Valuation in Life Sciences
Valuation in Life Sciences
" Valuation in Life Sciences (p. 67-68)
In the following part we discuss how the theory outlined in the previous chapter is applied to valuation in life science. First we look at the input parameters related to life science valuation and then at some special aspects, i.e. discounting, volatility and peak sales prediction, before moving on to the actual valuation. We start with the valuation of standard projects and then gradually move to the more complex problems. Every section includes a case study to illustrate practically how to use the theory. The exercises in the last part of the book complement the cases.
In the following chapter the reader learns more about the data required for valuation in life sciences companies. We first discuss drug development and then medical device development. The chapter shall serve as a reference for those readers not familiar with life science. For reasons of clarity, we have not included all publicly available data, but have generated a combination the user can apply to valuation.
Drug discovery following basic research can in most cases be broken down into four phases: Target identification, target validation, lead identification, and lead optimisation. In the following we briefly describe each phase for those readers not familiar with the topic.
Target identification: Biological research studies the basic cellular processes in the healthy and pathologic state. By comparing these states, disease responsible actors are identified as possible drug targets.
These targets are mainly proteins, such as cell surface receptors. Once a target has been selected, its interacting partners, biologic, and biochemical function is examined. A disease model is then set up and studied. Cultured human cells or animals such as mice serve as model.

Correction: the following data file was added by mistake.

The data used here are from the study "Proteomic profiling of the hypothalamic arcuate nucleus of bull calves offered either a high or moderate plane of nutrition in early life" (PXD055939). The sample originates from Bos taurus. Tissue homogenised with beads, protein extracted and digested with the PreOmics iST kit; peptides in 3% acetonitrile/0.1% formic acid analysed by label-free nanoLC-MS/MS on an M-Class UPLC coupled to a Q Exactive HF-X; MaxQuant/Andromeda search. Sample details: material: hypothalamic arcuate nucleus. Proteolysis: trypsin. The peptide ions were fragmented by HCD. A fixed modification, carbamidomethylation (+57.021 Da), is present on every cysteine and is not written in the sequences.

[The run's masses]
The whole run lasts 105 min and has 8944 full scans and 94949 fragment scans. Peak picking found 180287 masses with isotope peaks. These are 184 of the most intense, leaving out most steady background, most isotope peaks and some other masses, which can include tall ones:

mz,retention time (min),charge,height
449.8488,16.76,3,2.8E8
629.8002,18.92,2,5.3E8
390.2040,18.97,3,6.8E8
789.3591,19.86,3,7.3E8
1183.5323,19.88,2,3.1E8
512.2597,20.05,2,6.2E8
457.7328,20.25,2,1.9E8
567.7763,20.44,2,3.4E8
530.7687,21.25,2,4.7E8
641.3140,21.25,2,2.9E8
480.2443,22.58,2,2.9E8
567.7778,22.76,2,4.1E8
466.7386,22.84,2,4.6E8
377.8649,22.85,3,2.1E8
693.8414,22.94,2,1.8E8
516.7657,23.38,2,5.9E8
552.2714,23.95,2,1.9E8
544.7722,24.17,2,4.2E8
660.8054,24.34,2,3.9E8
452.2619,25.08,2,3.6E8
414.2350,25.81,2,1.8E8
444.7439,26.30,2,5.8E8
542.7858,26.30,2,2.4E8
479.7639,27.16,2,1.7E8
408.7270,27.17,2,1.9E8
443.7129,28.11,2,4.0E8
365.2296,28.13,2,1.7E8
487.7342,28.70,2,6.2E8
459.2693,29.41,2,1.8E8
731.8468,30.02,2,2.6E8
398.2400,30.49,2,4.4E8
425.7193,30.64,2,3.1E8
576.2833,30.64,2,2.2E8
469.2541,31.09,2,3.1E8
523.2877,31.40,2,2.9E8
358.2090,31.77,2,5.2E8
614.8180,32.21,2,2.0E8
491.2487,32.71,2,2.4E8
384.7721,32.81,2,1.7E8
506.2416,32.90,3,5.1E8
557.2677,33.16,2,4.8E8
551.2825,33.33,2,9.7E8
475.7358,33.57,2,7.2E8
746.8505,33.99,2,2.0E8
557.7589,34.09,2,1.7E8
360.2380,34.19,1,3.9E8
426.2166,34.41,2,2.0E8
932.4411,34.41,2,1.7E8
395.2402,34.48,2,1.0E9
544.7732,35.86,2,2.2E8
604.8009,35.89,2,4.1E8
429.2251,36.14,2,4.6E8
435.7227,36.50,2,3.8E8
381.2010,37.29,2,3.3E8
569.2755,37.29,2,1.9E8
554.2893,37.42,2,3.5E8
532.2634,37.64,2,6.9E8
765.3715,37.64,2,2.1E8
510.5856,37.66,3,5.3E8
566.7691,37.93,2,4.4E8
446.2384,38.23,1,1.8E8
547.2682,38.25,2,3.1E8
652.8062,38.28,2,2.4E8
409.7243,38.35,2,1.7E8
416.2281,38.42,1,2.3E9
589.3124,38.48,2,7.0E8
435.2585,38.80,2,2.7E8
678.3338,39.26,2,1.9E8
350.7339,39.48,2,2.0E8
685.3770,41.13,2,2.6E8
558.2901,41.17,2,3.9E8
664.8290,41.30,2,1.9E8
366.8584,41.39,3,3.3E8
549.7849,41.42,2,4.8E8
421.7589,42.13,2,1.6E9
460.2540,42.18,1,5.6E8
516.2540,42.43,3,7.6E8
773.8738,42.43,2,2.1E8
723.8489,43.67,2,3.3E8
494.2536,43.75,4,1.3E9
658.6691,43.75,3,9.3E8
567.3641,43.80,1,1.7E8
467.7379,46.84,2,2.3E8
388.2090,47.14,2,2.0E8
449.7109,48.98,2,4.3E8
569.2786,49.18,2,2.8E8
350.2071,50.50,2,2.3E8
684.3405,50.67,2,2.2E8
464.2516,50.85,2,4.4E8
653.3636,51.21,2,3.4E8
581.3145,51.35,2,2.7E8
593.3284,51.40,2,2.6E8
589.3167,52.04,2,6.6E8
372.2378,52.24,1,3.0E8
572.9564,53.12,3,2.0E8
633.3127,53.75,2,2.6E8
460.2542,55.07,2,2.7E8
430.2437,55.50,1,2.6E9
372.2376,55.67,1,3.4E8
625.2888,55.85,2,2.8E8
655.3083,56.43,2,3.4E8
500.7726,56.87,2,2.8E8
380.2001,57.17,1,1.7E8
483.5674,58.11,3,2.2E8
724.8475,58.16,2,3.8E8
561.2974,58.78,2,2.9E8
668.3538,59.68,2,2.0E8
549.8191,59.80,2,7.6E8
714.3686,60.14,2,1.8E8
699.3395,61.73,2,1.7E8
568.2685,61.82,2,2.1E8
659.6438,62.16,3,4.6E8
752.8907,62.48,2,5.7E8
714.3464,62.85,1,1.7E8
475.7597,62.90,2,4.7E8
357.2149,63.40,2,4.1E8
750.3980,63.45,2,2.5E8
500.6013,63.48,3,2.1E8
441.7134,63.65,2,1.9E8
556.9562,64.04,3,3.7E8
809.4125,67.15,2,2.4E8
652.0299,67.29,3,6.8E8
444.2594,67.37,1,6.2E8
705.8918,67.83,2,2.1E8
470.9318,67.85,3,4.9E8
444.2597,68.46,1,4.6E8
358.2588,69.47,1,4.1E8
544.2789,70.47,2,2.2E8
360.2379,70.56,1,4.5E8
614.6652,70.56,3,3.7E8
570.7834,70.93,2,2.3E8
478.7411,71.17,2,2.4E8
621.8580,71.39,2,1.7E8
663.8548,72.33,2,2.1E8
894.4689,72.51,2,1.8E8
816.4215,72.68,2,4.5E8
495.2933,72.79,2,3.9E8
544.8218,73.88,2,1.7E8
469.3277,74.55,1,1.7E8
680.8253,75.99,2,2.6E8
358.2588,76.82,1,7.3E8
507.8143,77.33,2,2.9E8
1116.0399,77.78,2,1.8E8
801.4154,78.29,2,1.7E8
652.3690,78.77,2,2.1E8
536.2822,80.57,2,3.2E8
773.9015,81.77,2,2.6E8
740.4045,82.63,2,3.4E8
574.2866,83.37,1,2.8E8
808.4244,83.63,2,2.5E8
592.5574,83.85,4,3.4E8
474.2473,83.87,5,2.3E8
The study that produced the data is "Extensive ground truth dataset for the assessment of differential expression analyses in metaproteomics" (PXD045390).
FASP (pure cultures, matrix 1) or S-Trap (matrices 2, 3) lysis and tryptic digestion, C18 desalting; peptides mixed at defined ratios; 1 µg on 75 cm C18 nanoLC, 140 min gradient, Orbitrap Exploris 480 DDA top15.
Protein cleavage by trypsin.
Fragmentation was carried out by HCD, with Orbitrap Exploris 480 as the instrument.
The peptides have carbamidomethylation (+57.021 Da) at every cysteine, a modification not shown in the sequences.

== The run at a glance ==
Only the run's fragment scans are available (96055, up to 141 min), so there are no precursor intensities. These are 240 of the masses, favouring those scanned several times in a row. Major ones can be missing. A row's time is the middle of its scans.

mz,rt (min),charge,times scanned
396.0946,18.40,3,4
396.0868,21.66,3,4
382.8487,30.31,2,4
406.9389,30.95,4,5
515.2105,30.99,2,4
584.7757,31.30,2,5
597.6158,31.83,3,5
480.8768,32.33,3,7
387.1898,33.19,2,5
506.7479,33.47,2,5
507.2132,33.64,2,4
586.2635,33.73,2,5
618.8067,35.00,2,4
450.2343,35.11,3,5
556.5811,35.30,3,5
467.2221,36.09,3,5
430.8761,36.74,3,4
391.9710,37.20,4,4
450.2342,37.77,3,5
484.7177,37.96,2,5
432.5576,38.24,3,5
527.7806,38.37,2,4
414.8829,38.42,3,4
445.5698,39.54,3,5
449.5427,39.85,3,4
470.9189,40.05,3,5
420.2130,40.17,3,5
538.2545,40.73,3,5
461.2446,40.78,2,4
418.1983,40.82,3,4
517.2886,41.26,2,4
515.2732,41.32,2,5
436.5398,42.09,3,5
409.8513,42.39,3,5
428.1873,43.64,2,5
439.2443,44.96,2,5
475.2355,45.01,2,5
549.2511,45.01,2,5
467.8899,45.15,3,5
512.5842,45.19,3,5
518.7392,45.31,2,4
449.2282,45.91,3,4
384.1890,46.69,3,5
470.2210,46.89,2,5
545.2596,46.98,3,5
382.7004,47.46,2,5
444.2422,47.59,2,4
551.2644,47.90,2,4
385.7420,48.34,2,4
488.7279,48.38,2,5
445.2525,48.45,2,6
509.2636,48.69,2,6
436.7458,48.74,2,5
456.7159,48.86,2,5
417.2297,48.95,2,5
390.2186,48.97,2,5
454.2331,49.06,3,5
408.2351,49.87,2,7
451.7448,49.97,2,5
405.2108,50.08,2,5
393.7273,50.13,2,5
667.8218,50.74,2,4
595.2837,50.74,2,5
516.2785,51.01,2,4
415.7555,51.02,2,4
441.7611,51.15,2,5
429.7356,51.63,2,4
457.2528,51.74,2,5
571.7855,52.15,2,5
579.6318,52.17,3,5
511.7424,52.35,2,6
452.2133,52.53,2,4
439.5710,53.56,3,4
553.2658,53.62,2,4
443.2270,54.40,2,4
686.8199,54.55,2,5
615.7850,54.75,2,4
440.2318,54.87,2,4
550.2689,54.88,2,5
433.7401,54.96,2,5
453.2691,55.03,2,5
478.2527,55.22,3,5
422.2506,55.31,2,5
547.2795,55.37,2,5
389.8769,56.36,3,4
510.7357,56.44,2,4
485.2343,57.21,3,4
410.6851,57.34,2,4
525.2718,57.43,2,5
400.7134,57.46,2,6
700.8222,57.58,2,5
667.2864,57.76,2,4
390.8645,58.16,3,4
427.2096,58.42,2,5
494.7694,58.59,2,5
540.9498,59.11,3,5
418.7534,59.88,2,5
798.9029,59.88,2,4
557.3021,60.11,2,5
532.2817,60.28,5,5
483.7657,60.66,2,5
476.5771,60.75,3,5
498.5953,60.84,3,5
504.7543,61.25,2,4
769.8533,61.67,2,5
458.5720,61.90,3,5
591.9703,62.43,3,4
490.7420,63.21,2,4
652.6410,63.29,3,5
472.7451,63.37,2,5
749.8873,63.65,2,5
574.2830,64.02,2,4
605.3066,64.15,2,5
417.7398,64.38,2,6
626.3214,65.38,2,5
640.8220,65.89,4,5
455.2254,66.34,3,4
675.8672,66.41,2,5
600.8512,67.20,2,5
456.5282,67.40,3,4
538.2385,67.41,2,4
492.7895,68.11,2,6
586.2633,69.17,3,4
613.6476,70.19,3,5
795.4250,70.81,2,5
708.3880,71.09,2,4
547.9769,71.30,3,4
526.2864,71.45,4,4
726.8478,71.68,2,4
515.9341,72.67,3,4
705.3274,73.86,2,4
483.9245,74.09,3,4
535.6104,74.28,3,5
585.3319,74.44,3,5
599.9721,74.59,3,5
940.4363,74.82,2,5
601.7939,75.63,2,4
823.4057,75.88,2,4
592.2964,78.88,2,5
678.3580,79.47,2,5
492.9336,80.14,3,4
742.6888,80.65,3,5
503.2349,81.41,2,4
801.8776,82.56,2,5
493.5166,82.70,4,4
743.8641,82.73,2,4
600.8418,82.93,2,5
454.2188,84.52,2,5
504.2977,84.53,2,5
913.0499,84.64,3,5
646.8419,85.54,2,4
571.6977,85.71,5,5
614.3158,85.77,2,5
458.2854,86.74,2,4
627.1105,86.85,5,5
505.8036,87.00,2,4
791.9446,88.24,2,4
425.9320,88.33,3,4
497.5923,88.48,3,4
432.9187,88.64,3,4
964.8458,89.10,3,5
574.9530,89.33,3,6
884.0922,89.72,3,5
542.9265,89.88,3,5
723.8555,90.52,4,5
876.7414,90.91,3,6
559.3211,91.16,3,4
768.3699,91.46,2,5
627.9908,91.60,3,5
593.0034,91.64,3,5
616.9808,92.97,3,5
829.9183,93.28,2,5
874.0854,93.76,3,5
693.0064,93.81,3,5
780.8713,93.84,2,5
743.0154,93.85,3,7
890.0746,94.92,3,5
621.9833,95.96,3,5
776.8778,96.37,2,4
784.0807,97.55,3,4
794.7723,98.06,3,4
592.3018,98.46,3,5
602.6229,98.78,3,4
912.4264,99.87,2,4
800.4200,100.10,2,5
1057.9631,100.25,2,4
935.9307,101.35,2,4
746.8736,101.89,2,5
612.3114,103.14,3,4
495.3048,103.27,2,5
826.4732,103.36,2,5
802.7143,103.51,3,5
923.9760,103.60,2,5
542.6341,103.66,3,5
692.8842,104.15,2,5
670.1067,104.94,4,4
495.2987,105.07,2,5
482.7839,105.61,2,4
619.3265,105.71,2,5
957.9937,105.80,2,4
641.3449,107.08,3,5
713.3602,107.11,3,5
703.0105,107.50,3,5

Target validation: In search for the suitable target, each target for a given disease is compared to others and its potential in regulating biologic processes is assessed. The most promising targets are selected for further drug development.
Hit identification: In the next step, compounds acting on the selected target and leading to the looked-for change are discovered and characterized. Usually large libraries consisting of thousands to millions of molecules are used. Compounds interacting with the target, leading to the looked-for change, are selected, if present in the library. The identified compounds are called leads.
Lead optimisation: Lead optimisation is the stage during which medicinal chemists attempt to improve primary leads to achieve the best compromise between improved activity, bioavailability and safety. Often during this same stage of development, lead prioritisation studies are conducted in living organisms (in vivo) and in cells in the test tube (in vitro) to compare various lead compounds and how they are metabolised and affect the body. Once the optimised lead is chosen, it is taken to the last stage prior to human testing, the preclinical studies."